Which other composers might compare to cheese?  Any suggestions anyone?

I am going with Johann  Strauss and Blue Stilton.

A few years ago the owners tried to close the creamery down and move production to next door Lancashire but no self respecting Yorkshire man or woman would allow that to happen – make Yorkshire cheese in Lancashire, whatever next! – so after a management buy-out the staff resumed production for themselves.

Just like the river the main roads run east to west in the Dales  but to get from one to another requires driving across the hills that separate them.  There are many high roads and passes with stunning views of the surrounding valleys and fells, but perhaps the best known is Buttertubs Pass a mountain road at an elevation of 1,732 feet above sea level, 

The climb was once rated by Jeremy Clarkson as “England’s only truly spectacular road”.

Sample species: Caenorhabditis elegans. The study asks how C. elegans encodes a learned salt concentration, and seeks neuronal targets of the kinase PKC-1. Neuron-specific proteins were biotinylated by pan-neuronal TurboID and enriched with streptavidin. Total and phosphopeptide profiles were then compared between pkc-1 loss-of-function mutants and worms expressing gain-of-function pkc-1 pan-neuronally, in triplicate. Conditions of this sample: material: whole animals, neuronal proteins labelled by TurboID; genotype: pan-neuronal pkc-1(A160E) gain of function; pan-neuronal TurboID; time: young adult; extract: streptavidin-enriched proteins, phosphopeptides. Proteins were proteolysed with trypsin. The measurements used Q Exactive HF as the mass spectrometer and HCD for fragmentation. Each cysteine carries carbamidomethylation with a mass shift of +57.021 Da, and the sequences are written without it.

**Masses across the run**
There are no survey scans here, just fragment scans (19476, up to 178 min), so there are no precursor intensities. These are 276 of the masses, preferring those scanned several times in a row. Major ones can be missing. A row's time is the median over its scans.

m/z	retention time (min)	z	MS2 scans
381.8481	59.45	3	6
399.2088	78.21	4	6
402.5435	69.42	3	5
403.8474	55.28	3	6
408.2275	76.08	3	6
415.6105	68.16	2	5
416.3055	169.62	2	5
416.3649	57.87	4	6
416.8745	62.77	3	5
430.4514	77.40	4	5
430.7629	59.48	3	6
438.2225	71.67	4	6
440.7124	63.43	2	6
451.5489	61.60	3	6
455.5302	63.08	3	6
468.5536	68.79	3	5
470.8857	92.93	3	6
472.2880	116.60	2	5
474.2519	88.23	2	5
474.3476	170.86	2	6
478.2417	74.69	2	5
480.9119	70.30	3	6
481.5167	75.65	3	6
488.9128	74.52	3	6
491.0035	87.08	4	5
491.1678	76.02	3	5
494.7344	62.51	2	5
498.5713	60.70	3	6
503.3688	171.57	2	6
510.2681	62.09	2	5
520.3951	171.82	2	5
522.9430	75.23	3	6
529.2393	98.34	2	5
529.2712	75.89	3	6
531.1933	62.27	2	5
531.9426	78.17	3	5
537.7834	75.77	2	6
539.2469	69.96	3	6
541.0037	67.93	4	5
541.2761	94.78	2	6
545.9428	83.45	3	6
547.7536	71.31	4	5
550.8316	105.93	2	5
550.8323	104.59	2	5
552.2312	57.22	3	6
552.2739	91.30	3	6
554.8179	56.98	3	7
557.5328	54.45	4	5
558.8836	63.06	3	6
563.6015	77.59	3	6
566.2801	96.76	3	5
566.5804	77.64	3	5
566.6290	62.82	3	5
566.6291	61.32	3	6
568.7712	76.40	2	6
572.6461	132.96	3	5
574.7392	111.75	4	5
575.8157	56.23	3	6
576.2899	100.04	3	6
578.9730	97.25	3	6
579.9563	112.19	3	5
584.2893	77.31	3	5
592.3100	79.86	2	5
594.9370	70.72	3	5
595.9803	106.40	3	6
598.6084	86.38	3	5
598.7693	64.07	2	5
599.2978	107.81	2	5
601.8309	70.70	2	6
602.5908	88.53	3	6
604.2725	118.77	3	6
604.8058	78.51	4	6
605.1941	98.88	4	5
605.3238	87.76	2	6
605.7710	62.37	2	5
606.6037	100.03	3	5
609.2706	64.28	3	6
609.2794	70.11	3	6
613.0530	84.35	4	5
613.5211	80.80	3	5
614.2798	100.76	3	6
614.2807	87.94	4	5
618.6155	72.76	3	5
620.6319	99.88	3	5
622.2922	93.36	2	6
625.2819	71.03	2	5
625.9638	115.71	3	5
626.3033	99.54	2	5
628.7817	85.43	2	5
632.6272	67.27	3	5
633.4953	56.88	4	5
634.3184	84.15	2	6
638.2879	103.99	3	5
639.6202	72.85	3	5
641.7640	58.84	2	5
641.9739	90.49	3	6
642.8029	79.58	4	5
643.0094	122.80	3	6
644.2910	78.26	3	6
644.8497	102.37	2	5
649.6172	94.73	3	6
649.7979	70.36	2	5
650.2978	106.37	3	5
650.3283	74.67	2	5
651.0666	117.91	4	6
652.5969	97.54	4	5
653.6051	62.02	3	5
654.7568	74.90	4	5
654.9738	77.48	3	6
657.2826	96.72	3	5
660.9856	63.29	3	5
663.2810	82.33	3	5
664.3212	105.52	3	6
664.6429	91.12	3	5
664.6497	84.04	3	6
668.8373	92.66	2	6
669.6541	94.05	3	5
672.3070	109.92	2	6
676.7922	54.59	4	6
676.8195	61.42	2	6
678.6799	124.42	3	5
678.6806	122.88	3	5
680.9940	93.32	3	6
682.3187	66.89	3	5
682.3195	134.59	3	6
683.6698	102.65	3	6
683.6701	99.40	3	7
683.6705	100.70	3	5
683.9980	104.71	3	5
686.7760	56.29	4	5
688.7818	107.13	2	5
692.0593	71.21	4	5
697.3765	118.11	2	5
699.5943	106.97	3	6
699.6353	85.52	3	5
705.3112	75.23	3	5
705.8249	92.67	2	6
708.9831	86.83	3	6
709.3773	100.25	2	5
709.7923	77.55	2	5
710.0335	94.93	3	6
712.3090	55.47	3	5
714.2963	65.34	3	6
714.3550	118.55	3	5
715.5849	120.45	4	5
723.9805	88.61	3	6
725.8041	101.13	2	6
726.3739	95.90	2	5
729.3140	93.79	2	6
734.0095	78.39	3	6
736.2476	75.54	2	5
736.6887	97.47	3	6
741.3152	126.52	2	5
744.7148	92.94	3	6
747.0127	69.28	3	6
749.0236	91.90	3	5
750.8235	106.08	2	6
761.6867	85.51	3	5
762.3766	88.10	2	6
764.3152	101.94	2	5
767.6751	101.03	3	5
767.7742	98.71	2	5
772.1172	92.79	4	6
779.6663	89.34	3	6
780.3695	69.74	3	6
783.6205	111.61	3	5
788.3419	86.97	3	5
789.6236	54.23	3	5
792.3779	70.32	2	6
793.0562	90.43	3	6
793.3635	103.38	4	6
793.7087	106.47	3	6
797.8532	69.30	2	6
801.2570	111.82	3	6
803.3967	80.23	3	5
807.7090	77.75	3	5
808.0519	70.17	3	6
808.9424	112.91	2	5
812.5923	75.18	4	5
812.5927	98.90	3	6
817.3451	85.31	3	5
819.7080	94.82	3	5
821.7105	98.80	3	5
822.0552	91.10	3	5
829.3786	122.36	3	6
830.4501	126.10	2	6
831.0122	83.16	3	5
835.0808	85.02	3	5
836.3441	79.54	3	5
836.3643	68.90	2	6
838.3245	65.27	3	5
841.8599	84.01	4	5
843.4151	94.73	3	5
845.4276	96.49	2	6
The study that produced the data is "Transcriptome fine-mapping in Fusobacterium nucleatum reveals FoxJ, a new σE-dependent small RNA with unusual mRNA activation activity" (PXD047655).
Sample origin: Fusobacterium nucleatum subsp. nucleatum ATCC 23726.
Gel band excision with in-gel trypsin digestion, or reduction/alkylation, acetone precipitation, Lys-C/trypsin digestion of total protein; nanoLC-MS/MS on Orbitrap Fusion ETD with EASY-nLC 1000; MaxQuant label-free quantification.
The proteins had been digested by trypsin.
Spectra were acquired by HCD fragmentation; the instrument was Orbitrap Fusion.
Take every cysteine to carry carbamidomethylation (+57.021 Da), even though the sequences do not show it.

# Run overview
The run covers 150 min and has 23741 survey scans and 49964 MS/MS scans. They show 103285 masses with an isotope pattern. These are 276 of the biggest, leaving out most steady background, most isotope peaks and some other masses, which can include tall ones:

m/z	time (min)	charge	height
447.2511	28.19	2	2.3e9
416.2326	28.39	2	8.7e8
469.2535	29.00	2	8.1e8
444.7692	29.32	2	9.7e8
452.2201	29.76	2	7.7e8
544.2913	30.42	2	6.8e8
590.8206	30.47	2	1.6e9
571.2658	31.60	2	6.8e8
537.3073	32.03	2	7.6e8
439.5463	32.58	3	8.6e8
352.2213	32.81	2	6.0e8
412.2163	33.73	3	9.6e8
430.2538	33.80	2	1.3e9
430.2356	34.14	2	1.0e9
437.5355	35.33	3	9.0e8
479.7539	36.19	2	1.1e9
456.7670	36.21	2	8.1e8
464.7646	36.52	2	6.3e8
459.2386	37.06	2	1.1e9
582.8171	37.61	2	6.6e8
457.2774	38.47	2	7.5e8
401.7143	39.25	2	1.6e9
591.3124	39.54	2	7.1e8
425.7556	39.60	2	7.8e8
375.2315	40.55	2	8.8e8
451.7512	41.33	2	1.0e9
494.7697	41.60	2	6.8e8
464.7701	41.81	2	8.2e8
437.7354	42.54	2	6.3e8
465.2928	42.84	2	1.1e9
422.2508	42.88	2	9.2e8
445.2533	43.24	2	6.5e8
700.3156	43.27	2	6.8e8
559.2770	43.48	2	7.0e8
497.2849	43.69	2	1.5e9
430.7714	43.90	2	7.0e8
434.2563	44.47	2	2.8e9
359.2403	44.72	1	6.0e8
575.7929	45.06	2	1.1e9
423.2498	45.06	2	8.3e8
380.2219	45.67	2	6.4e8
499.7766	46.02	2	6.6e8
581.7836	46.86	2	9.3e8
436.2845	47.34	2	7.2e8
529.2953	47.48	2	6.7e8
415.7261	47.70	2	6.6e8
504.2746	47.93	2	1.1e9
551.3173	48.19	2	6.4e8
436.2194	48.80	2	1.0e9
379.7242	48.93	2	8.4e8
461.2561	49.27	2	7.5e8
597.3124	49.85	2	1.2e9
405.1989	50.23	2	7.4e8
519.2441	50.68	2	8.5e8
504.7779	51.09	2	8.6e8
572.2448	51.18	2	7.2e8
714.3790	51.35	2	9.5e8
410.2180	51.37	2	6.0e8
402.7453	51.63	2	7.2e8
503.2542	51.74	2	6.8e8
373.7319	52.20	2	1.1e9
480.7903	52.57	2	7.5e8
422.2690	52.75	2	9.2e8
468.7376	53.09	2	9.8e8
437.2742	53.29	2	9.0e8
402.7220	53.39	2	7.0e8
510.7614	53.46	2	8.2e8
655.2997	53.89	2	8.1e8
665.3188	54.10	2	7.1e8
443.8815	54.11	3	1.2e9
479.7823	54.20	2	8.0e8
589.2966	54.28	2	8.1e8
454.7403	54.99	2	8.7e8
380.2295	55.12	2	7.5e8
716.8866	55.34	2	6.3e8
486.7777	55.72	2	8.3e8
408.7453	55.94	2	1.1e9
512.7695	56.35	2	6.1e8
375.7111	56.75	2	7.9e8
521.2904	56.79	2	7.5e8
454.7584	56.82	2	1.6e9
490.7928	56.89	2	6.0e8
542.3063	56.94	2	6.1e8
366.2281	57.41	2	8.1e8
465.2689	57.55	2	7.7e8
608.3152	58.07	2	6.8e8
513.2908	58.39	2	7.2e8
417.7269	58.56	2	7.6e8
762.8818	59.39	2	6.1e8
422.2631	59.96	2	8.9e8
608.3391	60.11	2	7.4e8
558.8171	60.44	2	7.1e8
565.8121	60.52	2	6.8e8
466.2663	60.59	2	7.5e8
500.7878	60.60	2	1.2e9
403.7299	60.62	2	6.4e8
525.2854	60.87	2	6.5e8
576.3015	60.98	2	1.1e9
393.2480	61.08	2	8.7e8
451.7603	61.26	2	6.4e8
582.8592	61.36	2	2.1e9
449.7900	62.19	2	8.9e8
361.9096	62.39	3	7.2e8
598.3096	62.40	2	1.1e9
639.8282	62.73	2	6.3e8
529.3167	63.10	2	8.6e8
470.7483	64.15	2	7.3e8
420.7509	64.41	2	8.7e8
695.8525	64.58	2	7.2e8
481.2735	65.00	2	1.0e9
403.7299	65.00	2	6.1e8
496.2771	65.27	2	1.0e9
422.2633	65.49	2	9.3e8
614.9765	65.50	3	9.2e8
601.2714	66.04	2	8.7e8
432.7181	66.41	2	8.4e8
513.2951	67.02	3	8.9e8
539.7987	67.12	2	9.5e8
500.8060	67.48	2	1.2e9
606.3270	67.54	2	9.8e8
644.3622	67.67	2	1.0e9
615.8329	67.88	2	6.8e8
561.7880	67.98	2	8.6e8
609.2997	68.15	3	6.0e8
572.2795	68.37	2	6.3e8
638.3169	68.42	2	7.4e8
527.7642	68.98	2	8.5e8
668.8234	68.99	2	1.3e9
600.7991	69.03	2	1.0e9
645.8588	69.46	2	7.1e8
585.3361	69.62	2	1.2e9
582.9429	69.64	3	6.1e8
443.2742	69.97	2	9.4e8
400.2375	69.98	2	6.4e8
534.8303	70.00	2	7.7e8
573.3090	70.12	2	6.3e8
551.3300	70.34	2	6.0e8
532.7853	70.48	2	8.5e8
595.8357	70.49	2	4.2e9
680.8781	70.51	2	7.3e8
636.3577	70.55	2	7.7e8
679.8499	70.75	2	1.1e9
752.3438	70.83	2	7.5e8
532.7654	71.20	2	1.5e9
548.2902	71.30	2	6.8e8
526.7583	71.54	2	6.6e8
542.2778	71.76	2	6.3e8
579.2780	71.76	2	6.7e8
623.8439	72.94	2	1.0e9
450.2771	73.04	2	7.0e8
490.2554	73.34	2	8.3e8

There are places to pull in at the summit and you can visit the limestone potholes which give the pass its name. The story goes that as farmers rested at the top of the climb on a hot day – on route to the market in Hawes – they would lower the butter they had produced for sale into the potholes to keep it cool.  Maybe true, maybe not.

More recently Buttertubs Pass featured as the second King of the Mountains climb of the 2014 Grand Depart of the Tour de France. It continues to be a  popular climb for cyclists to come and test themselves.

It is cold at the top…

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At the end of the day we arrived at Castle Bolton where there is a magnificent castle where Mary Queen of Scots was once imprisoned within tall walls, crenulated battlements and expansive views over the Dales but admission was quite expensive and we decided against it and after we had gate-crashed the gardens without payment we drove back to the accommodation stopping briefly in the town of Leyburn for some important grocery supplies – alchohol!